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National Memorial Cemetery of the Pacific

The National Memorial Cemetery of the Pacific (also Punchbowl National Cemetery) serves a memorial to those men andwomen who served in the United States Armed Forces. It is administered by the National Cemetery Administration of the United States Department of Veterans Affairs and is listed on the National Register of Historic Places. Thousands of visitors visit the cemetery each year, and it is one of the more popular tourist attractions in Hawaii.

The cemetery is located in Punchbowl Crater (Pūowaina in Hawaiian), located just north of downtown Honolulu. In ancient times Punchbowl was used as a site for human sacrifices, and pū-o-waina means “hill of placing (human sacrifices).”

In February 1948 Congress approved funding and construction began on the national cemetery. Since the cemetery was dedicated on September 2, 1949, 34,000 veterans of World War I, World War II, the Korean, and Vietnam wars have been interred. The cemetery is now full and a new veterans cemetery has been built and dedicated on the windward side of O’ahu at Kāne’ohe.

Prior to the opening of the cemetery for the recently deceased, the remains of soldiers from locations around the Pacific Theater—including Guam, Wake Island, and Japanese POW camps—were transported to Hawaii for final interment. The first interment was made January 4, 1949. The cemetery opened to the public on July 19, 1949, with services for five war dead: an unknown serviceman, two Marines, an Army lieutenant and one civilian—noted war correspondent Ernie Pyle. Initially, the graves at National Memorial Cemetery of the Pacific were marked with white wooden crosses and Stars of David—like the American cemeteries abroad—in preparation for the dedication ceremony on the fourth anniversary of V-J Day. Eventually, over 13,000 soldiers and sailors who died during World War II would be laid to rest in the Punchbowl. Despite the Army’s extensive efforts to inform the public that the star- and cross-shaped grave markers were only temporary, an outcry arose in 1951 when permanent flat granite markers replaced them.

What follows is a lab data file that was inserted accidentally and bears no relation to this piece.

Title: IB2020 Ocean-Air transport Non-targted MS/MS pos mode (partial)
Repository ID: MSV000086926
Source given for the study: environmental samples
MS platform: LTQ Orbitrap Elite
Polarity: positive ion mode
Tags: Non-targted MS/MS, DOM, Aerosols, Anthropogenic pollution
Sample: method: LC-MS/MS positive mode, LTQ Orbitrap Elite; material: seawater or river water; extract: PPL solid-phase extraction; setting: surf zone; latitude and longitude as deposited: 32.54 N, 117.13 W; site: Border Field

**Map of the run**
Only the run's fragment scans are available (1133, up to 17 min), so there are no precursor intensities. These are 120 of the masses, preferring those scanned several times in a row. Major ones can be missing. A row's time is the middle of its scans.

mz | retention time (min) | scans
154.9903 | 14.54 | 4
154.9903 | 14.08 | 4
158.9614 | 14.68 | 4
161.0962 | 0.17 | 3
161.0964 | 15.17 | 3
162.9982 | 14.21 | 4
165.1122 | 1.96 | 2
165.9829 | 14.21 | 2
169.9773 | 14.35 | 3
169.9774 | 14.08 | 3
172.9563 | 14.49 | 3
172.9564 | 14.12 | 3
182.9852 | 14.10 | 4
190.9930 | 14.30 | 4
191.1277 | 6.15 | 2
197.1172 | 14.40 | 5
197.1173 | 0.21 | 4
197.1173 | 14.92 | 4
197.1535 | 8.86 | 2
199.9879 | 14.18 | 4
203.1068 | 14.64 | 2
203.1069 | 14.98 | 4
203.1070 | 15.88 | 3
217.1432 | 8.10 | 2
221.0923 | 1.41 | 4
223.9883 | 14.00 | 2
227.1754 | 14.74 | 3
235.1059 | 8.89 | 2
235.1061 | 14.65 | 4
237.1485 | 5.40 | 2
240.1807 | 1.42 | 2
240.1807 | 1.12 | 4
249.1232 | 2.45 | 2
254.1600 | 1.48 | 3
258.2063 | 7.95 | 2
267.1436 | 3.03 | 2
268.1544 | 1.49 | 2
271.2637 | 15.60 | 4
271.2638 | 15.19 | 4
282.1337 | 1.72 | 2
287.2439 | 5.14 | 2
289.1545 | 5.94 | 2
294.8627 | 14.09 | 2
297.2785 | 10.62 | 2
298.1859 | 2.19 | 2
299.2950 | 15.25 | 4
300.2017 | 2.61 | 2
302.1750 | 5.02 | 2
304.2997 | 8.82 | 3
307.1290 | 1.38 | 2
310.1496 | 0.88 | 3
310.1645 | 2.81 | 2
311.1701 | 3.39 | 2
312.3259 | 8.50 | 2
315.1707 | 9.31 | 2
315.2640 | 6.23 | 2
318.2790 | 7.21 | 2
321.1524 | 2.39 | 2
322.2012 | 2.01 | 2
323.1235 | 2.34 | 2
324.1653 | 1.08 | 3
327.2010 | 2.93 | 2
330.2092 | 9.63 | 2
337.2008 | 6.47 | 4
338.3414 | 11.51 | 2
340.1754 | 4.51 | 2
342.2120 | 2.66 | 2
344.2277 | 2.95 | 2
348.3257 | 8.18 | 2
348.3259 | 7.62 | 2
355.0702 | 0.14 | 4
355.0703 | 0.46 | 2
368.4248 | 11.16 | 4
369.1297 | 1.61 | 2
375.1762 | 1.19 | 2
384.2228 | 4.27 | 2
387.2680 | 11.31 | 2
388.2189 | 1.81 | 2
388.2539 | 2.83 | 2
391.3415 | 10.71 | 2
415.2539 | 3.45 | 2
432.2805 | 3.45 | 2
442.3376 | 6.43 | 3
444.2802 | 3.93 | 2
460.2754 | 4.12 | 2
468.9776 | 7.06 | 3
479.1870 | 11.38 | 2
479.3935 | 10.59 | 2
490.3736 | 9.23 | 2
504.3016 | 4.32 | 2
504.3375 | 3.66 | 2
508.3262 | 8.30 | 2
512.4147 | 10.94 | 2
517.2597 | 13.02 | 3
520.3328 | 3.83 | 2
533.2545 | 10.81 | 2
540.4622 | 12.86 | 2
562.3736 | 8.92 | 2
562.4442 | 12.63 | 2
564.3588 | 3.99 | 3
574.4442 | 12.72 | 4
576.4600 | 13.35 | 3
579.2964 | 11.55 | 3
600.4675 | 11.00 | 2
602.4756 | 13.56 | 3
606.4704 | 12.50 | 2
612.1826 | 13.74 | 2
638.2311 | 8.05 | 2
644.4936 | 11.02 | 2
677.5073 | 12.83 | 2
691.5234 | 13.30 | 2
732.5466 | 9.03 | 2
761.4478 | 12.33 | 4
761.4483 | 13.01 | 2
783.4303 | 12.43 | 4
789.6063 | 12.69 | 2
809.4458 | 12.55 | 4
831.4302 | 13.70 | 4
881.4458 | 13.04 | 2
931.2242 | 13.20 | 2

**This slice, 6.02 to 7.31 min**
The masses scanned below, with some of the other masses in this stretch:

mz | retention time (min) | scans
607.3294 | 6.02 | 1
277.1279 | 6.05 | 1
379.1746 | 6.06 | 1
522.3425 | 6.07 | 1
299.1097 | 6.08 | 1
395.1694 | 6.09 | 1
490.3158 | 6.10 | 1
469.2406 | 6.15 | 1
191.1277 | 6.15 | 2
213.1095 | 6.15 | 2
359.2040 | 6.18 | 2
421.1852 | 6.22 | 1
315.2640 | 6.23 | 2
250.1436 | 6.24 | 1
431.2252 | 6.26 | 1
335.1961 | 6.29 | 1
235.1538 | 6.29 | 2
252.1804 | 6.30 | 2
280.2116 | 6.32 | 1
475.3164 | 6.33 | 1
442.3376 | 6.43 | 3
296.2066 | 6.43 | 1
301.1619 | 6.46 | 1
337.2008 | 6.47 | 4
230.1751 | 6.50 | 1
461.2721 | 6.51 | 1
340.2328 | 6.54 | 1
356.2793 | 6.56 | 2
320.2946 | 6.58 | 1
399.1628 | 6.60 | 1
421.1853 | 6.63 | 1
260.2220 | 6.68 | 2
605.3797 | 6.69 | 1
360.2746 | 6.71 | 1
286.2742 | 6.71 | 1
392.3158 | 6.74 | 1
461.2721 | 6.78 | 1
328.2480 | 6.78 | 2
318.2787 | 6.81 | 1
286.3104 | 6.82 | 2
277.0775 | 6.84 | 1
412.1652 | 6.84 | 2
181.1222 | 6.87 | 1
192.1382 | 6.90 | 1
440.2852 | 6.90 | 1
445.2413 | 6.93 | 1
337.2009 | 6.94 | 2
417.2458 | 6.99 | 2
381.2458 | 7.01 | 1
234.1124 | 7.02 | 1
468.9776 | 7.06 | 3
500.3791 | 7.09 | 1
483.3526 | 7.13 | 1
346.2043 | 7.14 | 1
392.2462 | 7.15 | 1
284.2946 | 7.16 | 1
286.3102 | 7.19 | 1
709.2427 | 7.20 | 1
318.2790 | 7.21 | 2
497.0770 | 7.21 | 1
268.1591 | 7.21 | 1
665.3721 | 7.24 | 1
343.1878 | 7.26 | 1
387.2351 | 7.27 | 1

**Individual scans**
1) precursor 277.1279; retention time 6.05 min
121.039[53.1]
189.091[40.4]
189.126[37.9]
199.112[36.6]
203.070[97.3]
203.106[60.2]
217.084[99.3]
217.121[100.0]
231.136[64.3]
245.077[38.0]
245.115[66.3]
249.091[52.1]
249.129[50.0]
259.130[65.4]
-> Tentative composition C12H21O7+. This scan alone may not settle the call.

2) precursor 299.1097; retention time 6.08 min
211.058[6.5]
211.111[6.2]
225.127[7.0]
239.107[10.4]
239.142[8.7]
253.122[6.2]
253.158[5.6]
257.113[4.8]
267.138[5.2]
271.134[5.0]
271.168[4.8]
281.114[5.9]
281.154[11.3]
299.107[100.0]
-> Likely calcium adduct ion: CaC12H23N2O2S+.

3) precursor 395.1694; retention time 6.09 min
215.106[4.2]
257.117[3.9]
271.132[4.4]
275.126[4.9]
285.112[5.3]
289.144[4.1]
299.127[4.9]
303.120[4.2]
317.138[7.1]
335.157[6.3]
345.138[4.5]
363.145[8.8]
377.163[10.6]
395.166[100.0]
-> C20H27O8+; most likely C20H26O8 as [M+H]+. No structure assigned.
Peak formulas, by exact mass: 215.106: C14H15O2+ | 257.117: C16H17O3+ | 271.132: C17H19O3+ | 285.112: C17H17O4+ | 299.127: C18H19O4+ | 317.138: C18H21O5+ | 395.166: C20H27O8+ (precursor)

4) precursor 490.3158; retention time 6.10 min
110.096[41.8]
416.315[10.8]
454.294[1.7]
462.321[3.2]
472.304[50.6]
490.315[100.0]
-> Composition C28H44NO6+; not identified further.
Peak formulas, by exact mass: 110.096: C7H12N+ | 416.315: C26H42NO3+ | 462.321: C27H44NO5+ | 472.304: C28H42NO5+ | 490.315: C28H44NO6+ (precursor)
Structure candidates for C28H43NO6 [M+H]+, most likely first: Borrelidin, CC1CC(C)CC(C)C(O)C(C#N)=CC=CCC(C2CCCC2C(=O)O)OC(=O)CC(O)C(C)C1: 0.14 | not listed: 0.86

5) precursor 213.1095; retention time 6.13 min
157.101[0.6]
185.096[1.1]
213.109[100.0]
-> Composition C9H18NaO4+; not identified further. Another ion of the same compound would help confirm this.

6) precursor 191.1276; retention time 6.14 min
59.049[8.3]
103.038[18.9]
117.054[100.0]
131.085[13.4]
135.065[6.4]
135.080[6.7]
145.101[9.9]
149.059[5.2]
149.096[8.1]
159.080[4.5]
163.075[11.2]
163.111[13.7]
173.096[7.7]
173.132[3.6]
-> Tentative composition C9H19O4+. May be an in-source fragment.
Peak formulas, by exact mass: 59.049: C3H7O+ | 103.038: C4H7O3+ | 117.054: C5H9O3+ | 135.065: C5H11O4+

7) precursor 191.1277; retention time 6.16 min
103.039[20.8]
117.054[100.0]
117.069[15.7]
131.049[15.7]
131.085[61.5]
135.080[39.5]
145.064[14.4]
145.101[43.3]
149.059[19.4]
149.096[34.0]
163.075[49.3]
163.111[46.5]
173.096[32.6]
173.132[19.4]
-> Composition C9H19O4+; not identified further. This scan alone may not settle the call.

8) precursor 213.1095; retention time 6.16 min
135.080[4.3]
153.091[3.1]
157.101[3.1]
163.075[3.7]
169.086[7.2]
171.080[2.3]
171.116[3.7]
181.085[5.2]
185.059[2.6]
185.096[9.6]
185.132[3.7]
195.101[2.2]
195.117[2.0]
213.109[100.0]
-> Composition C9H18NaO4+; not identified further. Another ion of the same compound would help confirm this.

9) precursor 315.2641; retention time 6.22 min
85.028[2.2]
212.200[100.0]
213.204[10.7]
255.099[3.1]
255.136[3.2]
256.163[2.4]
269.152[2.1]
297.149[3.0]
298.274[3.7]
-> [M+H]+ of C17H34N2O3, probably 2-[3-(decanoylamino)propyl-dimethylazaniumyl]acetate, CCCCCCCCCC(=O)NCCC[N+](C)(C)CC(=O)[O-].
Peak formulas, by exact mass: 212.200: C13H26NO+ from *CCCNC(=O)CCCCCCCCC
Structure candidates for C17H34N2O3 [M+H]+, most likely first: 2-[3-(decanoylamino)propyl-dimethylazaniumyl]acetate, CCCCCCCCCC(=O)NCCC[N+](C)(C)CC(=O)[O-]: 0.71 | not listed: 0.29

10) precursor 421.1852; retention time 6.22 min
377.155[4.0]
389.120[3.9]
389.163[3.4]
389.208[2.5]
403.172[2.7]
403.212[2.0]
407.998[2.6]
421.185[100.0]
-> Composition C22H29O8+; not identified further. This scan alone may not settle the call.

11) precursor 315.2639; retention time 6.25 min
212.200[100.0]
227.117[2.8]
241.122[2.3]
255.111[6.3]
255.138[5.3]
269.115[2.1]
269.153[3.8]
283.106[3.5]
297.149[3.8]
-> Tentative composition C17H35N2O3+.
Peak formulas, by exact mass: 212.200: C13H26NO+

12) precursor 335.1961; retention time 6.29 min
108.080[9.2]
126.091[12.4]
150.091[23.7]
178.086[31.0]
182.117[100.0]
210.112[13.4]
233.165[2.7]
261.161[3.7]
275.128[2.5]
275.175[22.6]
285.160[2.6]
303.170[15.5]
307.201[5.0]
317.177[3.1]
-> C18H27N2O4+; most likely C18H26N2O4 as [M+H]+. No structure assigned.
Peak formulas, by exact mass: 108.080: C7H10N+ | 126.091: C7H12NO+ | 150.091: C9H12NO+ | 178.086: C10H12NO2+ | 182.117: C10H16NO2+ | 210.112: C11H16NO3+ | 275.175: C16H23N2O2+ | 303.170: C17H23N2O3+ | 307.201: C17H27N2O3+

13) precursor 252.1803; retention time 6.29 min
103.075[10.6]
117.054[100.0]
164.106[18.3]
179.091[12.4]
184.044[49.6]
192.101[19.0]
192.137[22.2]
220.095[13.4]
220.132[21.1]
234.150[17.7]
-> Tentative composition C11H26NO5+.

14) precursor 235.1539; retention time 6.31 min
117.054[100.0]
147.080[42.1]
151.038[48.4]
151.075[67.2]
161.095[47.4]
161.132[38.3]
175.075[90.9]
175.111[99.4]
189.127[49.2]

The National Memorial Cemetery of the Pacific was the first such cemetery to install Bicentennial Medal of Honor headstones, the medal insignia being defined in gold leaf. On May 11, 1976, a total of 23 of these were placed on the graves of medal recipients, all but one of whom were killed in action.

In August 2001, about 70 generic unknown markers for the graves of men known to have died during the attack on Pearl Harbor were replaced with markers that included USS ARIZONA after it was determined they perished on this vessel. In addition, new information that identified grave locations of 175 men whose graves were previously marked as unknown resulted in the installation of new markers in October 2002.

The National Memorial Cemetery of the Pacific contains a memorial pathway that is lined with a variety of memorials that honor America’s veterans from various organizations. As of 2005, there were 63 such memorials throughout the National Memorial Cemetery of the Pacific—most commemorating soldiers of 20th-century wars, including those killed at Pearl Harbor.